Marketing Metrics and Data-Driven Decision Making

January 20, 2023

Being successful in business requires being successful in marketing and selling. And the two departments must act as one united front with the end goal being to generate enough revenue for the company to be successful and profitable. “Marketing and sales need to work together as one unified team with a singular goal: driving revenue growth.” – Mark Roberge, Chief Revenue Officer at Hubspot.

Marketing plays a crucial role in driving sales for a business. The main function of marketing is to generate leads and create awareness about a product or service, which in turn leads to increased sales. The function helps to identify and target the right audience for a product or service. By understanding the customer’s needs, wants, and pain points, marketing campaigns can be tailored to attract and engage the right people. This helps to generate leads that are more likely to convert into sales. Marketing also helps to establish a brand and create a positive image for a business. A strong brand and reputation can help to attract new customers and retain existing ones. It also helps to differentiate a business from its competitors and establish a competitive advantage. The marketing department also helps to educate and inform customers about a product or service. By providing relevant and useful information, marketing campaigns can help to build trust and credibility with the target audience, which can make them more likely to make a purchase.

Phil Kotler, Marketing Professor at the Kellogg School of Management, Northwestern University defined marketing as, “The science and art of exploring, creating, and delivering value to satisfy the needs of a target market at a profit. Marketing identifies unfulfilled needs and desires. It defines, measures, and quantifies the size of the identified market and the profit potential”.

In order to know if what you are doing is working you have to be able to set specific goals and then properly measure them on a regular basis. Eric Ries, author of “The Lean Startup” emphasizes the importance of using data and metrics to validate business ideas, track progress and make data-driven decisions. “Without data, you’re just another person with an opinion”, says Reis.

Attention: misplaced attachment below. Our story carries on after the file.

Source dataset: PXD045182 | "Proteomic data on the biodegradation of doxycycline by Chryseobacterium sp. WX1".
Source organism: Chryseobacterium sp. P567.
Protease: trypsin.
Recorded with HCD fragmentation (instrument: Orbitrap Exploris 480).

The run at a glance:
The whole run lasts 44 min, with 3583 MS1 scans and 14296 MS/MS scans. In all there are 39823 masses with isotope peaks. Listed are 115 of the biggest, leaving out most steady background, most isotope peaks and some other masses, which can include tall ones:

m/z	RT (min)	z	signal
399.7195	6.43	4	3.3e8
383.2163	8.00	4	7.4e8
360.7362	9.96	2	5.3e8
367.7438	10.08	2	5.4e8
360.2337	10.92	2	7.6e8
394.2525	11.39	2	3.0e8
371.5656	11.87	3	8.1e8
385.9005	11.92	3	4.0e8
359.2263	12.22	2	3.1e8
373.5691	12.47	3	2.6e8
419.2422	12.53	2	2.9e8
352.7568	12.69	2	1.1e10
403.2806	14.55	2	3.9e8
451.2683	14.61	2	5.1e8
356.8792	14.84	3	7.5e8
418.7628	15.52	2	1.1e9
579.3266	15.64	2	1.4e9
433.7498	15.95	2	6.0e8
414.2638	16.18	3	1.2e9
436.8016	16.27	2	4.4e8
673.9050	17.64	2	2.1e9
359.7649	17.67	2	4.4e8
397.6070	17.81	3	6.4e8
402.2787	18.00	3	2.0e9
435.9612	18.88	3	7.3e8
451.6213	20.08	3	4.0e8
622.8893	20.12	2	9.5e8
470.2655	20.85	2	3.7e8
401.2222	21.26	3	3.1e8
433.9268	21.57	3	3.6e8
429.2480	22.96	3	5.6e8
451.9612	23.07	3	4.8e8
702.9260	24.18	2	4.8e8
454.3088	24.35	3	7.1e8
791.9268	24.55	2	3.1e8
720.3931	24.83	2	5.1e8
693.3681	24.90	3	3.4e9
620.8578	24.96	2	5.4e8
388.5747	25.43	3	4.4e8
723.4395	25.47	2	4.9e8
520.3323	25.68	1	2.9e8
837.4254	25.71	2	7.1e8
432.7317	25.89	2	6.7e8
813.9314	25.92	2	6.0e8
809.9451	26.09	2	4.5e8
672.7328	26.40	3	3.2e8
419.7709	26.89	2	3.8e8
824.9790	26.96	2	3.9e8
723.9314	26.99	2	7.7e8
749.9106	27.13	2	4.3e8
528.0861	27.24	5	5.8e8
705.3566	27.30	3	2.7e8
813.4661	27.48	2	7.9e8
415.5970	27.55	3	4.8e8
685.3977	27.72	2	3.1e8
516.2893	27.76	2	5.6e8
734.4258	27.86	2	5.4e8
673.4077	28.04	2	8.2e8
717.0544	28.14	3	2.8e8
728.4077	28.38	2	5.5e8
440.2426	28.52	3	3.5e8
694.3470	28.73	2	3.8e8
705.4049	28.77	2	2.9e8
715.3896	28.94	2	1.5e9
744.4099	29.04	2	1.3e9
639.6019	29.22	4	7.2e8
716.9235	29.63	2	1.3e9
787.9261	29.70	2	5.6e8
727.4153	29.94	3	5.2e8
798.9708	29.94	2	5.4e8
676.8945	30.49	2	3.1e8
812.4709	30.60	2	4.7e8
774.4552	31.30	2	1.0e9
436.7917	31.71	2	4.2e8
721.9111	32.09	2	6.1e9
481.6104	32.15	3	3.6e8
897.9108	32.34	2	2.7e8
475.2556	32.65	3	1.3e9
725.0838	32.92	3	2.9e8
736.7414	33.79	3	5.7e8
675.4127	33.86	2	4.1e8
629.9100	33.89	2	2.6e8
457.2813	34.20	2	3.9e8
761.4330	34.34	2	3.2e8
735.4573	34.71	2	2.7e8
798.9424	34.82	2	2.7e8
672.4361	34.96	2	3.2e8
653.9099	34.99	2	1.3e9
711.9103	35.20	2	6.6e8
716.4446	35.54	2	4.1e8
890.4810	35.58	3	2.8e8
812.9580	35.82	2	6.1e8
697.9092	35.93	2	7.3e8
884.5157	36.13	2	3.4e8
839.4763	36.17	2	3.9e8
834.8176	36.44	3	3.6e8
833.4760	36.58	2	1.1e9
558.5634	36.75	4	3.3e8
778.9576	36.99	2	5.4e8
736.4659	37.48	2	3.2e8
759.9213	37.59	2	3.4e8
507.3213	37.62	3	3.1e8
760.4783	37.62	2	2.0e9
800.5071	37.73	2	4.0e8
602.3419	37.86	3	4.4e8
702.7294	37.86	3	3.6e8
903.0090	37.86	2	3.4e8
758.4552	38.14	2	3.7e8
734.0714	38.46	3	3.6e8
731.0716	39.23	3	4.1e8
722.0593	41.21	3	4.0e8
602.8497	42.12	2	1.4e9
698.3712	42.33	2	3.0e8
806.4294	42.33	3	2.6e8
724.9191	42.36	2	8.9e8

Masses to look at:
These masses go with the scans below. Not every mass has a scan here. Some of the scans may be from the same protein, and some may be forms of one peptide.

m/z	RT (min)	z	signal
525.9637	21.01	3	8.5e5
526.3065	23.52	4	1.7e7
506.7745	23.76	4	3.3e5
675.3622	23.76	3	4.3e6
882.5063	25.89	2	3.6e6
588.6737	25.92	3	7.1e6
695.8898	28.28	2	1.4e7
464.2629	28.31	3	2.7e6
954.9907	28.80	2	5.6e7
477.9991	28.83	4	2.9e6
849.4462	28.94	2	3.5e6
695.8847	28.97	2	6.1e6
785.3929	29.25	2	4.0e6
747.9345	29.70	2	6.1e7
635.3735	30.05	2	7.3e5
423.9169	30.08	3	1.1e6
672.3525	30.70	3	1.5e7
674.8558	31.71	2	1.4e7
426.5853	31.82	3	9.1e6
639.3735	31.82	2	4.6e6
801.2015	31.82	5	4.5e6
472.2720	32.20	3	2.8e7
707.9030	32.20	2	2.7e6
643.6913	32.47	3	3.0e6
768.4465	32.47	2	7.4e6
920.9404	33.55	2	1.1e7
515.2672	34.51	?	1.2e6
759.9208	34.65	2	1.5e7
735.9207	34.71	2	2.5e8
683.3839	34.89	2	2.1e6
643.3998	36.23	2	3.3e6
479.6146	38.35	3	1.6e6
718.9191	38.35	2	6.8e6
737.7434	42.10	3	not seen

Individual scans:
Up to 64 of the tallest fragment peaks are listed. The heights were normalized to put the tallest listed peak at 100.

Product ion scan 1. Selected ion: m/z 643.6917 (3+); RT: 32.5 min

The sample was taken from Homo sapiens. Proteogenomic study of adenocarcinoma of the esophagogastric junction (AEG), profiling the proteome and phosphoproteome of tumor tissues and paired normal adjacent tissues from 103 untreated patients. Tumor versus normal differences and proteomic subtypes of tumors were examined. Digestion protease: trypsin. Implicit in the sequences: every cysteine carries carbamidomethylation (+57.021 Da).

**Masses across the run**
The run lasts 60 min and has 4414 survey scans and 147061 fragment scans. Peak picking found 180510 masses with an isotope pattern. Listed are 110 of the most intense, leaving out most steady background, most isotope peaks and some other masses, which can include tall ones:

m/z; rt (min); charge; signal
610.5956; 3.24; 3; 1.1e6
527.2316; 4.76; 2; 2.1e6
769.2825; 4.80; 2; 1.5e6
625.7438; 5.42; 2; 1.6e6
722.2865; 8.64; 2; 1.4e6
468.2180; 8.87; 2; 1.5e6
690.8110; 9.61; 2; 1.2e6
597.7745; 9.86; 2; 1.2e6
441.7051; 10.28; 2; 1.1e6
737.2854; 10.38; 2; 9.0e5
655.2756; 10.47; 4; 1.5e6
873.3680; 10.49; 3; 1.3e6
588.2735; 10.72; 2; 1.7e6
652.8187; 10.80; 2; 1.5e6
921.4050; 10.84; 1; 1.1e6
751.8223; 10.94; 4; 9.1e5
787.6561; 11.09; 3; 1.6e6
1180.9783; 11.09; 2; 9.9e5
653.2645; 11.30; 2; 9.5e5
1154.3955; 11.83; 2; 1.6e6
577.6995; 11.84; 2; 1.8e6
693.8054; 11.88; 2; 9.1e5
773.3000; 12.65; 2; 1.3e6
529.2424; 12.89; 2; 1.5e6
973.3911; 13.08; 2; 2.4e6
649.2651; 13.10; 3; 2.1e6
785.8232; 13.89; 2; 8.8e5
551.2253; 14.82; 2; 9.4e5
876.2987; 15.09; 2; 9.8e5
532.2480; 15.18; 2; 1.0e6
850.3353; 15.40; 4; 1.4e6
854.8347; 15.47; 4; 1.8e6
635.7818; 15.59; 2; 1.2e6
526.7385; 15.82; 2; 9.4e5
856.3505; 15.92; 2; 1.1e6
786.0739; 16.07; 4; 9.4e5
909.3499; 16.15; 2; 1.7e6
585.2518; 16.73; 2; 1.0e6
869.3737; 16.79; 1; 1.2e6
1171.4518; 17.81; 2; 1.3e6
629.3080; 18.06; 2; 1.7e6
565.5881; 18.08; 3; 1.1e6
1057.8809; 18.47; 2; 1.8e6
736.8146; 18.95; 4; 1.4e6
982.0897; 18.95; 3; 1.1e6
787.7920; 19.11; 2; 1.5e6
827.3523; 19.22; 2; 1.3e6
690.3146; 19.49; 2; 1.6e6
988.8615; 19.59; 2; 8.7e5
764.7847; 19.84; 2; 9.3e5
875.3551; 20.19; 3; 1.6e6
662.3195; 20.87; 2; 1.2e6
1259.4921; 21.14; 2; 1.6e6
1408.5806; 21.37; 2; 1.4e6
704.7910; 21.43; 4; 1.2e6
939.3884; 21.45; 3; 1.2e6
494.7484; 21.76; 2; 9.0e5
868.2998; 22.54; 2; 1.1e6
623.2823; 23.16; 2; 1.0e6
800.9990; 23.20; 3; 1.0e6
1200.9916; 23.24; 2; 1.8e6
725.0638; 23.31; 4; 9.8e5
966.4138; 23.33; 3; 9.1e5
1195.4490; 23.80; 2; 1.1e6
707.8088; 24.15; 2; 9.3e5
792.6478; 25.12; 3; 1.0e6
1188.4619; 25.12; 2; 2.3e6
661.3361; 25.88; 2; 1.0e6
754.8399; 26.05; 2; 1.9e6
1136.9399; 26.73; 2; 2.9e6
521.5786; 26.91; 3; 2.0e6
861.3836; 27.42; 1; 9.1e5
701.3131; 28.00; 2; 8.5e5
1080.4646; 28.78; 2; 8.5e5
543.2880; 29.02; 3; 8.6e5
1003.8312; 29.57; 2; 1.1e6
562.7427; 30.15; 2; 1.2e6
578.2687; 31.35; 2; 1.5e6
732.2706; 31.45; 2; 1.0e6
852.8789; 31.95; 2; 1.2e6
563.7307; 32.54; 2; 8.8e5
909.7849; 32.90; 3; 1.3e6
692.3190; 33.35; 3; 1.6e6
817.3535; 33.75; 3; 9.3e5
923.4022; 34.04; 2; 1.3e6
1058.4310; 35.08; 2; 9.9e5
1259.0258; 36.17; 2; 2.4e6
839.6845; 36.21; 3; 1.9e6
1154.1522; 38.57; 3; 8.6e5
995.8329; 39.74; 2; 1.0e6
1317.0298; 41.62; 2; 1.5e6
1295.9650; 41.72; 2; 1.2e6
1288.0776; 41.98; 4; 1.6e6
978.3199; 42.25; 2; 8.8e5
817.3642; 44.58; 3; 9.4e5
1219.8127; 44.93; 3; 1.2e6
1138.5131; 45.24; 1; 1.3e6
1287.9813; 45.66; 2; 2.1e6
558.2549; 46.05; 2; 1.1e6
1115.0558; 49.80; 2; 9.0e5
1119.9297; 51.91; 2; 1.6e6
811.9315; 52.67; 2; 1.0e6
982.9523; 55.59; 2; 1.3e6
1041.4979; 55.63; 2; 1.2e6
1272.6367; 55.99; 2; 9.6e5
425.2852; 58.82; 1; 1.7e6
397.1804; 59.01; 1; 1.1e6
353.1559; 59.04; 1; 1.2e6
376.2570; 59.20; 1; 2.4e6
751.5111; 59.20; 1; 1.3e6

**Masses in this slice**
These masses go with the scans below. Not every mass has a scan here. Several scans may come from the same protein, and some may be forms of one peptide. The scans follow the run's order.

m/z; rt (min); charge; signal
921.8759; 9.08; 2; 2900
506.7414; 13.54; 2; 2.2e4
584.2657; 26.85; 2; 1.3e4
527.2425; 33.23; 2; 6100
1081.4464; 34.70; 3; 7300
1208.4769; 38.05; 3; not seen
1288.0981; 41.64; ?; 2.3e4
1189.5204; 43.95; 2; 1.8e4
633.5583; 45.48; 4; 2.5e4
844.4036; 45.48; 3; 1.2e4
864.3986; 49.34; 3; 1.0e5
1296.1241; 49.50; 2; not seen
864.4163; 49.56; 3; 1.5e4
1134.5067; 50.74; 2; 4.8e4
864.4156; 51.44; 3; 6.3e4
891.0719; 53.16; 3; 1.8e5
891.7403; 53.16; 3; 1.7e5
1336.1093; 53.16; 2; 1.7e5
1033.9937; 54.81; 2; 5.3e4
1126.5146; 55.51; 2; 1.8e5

The following is a list of metrics one should have at their fingertips when reviewing marketing investments. While this list is not exhaustive it is a great starting point.

  1. Sales Pipeline: Marketers should never forget. The end game is always sales. Sales pipeline means the dollars associated with the potential future sales or revenue of a product or service. It is a measure of the potential revenue that a business can generate from its sales efforts, and it’s calculated by multiplying the number of potential customers by the average value of a sale. For example, a company runs a marketing campaign targeting new customers and generates 1000 leads, with an average sale value of $1000. The total value of the pipeline generated by this campaign would be $1,000,000 (1000 leads x $1000 per sale).
  2. Return on Investment (ROI): This measures the profitability of a marketing campaign by calculating the return on the investment made. A company spends $50,000 on a marketing campaign and generates $100,000 in revenue. The ROI would be 100% ($100,000 – $50,000) / $50,000.